Most of the women I work with are "curvy". They're constantly trying new diets and bemoaning their weight and have no sympathy for my excess 7 vanity pounds. I've tried to explain that there's "fat" and then there's "gay fat", but I don't think they get it. While I may not be shopping at the big and tall stores, the pants are a little tighter. But my girls turn a deaf ear as they thumb through the newest sales fliers from Lane Bryant.
The lone person at work who stays out of the debate and just stands back and laughs at all of us, is my lesbian supervisor. While she's not skinny, she's not exactly fat either. In her head, she's just right and doesn't sweat it one way or the other.
The results of a Massachusetts study shows that gay men are 50% less likely than their straight counterparts to be overweight and lesbians are twice as likely to be overweight than straight women. The study, published in the American Journal of Public Health this month, raises some interesting questions about body image and suggests some interesting answers.
Researchers suggest that people (straight women and gay men) who are sexually involved with men tend to feel more pressure to stay thin. Conversely, people (straight men and lesbians) who are involved with women tend to care less about their own size. This may help to prove what we've always known on some level, that men are superficial pigs and women care more about what's on the inside.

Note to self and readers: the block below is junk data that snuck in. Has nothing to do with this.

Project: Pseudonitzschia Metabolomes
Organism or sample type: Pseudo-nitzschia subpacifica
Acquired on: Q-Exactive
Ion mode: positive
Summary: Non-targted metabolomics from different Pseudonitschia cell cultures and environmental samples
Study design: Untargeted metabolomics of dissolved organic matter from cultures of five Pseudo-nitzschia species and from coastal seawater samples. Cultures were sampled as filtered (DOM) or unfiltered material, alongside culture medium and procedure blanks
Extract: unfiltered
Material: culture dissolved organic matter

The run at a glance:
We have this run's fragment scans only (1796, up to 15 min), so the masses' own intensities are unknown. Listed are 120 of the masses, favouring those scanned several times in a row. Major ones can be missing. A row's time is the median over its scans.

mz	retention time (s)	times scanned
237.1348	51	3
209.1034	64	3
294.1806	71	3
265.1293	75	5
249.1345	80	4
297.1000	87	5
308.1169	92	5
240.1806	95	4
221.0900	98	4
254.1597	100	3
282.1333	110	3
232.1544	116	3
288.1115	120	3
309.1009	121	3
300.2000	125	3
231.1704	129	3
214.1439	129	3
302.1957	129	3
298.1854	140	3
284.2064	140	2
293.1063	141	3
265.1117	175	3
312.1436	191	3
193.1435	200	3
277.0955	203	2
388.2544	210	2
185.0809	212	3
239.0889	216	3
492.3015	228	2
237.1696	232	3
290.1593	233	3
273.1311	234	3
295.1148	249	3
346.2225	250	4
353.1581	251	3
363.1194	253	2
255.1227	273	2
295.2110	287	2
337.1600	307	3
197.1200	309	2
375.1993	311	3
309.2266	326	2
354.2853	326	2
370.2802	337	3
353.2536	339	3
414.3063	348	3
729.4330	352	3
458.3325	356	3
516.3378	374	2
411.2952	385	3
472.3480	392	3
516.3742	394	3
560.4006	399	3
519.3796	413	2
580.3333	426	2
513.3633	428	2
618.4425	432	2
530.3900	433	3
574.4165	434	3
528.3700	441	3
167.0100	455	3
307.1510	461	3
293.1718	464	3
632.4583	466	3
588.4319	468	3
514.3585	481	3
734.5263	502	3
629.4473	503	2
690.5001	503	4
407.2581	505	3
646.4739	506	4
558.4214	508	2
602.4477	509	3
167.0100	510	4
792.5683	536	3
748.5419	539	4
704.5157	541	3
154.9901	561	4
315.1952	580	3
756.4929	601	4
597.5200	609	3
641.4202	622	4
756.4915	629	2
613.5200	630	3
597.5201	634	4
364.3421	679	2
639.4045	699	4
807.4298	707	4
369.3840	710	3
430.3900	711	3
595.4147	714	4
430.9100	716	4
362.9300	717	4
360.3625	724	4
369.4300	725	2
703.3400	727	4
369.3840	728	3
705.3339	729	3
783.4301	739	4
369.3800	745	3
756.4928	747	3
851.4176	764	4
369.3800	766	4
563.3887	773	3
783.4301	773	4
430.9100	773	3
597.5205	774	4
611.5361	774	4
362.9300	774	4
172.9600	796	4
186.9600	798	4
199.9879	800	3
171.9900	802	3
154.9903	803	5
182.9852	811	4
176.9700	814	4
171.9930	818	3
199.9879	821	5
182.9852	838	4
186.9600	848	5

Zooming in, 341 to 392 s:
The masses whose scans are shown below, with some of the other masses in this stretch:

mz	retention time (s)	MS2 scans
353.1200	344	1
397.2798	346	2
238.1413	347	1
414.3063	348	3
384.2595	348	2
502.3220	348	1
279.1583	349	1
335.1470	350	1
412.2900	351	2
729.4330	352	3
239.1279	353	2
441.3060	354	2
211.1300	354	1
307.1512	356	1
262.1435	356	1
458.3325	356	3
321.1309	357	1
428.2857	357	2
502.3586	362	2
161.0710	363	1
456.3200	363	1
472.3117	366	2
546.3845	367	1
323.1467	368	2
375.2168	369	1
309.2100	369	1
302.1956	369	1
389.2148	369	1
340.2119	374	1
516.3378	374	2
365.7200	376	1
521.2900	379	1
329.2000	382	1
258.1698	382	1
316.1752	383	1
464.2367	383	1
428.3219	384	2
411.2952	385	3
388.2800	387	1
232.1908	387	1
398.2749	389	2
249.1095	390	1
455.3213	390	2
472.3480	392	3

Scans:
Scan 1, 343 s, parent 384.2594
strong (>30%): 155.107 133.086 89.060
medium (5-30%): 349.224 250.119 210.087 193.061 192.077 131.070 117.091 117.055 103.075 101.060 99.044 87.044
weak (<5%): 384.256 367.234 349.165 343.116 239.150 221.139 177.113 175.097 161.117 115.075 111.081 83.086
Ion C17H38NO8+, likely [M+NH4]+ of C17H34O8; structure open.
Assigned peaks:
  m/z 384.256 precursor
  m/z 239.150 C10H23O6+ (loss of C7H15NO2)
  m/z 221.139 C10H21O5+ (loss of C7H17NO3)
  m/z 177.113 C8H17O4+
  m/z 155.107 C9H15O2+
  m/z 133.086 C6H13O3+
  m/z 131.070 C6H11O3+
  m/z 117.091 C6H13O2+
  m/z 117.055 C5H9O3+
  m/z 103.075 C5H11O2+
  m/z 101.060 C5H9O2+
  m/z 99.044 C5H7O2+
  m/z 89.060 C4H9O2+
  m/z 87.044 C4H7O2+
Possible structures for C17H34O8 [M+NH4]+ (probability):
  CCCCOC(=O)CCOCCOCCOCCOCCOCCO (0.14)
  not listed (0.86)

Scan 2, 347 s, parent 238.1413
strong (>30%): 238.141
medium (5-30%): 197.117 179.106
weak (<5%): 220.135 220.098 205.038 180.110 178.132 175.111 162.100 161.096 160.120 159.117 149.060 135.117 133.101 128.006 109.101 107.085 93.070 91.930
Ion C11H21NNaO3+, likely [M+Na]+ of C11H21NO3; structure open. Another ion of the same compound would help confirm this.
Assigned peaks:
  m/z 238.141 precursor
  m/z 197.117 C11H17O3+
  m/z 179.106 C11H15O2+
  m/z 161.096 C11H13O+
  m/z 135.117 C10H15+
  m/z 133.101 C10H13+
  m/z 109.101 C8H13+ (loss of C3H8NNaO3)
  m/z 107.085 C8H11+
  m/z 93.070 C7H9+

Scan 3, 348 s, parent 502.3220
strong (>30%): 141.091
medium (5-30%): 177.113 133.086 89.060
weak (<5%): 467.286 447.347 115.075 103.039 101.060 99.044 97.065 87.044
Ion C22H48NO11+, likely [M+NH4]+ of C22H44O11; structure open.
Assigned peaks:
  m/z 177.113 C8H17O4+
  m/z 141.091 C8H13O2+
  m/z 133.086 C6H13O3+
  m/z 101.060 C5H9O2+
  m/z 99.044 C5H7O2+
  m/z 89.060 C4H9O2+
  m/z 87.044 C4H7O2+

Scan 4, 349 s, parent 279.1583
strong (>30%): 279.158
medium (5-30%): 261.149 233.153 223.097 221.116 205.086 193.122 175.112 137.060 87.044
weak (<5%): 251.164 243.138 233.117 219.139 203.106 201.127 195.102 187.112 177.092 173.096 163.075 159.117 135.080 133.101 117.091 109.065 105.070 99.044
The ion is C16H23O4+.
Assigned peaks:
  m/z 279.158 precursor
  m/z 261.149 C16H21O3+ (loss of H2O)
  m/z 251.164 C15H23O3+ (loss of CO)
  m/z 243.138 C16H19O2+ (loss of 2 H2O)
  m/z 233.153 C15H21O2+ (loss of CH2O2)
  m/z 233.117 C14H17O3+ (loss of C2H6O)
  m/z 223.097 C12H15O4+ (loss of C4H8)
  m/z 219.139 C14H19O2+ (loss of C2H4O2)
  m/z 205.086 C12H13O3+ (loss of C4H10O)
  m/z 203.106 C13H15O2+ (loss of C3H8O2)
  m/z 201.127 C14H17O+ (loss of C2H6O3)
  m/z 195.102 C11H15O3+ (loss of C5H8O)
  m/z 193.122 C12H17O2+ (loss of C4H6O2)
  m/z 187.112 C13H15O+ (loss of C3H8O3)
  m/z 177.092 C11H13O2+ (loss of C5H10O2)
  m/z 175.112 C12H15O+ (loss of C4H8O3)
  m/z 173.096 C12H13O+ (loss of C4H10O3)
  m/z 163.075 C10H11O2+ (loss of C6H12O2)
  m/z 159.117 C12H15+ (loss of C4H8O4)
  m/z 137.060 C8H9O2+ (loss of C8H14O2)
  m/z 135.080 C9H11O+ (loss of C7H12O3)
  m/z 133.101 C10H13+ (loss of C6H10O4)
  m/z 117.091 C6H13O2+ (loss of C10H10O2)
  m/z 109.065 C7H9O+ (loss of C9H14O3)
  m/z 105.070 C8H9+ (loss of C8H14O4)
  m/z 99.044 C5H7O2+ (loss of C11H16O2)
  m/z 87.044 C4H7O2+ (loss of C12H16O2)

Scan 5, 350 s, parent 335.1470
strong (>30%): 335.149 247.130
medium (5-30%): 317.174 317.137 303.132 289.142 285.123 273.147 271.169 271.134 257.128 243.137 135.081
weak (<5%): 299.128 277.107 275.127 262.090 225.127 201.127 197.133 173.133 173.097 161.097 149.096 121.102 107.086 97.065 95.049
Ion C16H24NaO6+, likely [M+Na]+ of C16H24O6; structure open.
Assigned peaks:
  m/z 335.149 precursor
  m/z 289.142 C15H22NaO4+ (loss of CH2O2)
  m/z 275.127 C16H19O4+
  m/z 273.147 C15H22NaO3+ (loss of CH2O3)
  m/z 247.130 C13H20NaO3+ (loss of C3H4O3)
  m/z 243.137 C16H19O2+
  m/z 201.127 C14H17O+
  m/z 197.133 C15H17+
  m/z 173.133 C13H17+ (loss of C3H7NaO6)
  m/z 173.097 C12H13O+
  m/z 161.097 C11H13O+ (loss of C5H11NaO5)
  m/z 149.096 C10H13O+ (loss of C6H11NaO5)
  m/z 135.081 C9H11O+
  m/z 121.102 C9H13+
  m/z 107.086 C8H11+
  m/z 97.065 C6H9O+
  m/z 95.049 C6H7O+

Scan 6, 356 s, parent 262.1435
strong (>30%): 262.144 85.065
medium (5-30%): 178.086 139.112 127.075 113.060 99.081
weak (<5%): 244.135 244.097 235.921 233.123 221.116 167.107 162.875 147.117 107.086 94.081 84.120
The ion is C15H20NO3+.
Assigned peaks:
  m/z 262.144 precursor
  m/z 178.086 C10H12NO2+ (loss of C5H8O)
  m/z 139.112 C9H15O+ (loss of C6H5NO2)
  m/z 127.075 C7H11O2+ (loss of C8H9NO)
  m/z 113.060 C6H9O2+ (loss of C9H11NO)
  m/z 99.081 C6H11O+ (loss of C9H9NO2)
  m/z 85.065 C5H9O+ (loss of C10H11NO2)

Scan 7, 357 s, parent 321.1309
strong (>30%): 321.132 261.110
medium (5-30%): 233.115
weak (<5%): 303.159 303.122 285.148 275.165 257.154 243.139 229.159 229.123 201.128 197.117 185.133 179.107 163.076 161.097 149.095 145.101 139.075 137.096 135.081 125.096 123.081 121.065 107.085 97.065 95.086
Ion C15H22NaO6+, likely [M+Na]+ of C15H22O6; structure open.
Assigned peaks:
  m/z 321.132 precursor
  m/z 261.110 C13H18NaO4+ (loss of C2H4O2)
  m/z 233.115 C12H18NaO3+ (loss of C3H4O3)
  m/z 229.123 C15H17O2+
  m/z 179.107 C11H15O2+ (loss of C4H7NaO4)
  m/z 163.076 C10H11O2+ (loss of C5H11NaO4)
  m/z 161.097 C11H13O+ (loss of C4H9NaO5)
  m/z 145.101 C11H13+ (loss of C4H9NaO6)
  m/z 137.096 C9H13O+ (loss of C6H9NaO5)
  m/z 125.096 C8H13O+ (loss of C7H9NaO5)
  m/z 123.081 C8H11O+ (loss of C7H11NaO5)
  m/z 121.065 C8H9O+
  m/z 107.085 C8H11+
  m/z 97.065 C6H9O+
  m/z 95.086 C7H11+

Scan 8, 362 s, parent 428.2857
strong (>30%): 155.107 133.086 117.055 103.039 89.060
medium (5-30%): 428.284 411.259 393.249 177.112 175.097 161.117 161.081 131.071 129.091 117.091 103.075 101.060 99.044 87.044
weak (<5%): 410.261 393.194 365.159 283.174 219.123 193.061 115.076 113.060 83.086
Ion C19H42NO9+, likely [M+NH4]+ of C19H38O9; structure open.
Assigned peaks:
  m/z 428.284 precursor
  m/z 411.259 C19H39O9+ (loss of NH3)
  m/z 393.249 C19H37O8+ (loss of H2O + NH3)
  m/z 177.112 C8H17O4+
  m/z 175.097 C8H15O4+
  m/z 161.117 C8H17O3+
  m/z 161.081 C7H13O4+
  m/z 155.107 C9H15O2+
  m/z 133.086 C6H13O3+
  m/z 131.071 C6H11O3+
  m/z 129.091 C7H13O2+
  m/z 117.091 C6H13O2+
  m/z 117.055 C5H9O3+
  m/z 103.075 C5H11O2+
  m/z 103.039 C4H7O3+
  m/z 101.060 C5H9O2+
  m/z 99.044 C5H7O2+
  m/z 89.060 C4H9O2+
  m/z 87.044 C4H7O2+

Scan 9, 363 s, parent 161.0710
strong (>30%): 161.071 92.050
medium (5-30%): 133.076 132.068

After scrutinizing a health survey of more than 67,000 Massachusetts residents between the ages of 18 and 64, the researchers found that 14 percent of gay men were obese versus 21 percent of straight men. The opposite was true of gay women: 26 percent were found to be obese, as compared with 17 percent of the straight women.
The researchers also found that both gay men and gay women were more likely to be current smokers compared to their heterosexual counterparts. And gay women were more likely to have multiple heart disease risk factors than straight women.
Earlier studies that looked at health in the gay community focused mostly on sexually transmitted diseases and mental health, rather than on chronic illnesses like obesity and heart disease, says the study’s lead author Kerith Conron, an associate research scientist at Northeastern University and a research fellow at the Harvard School of Public Health. “This may mean that we in the public health community need to come up with more tailored messages to reach these groups, just as car dealers do when they want to reach a specific target audience,” she said.
Conron suspects that cultural differences might at least partly explain the weight divide. It may be more acceptable in the lesbian community for women to be full-sized, she said.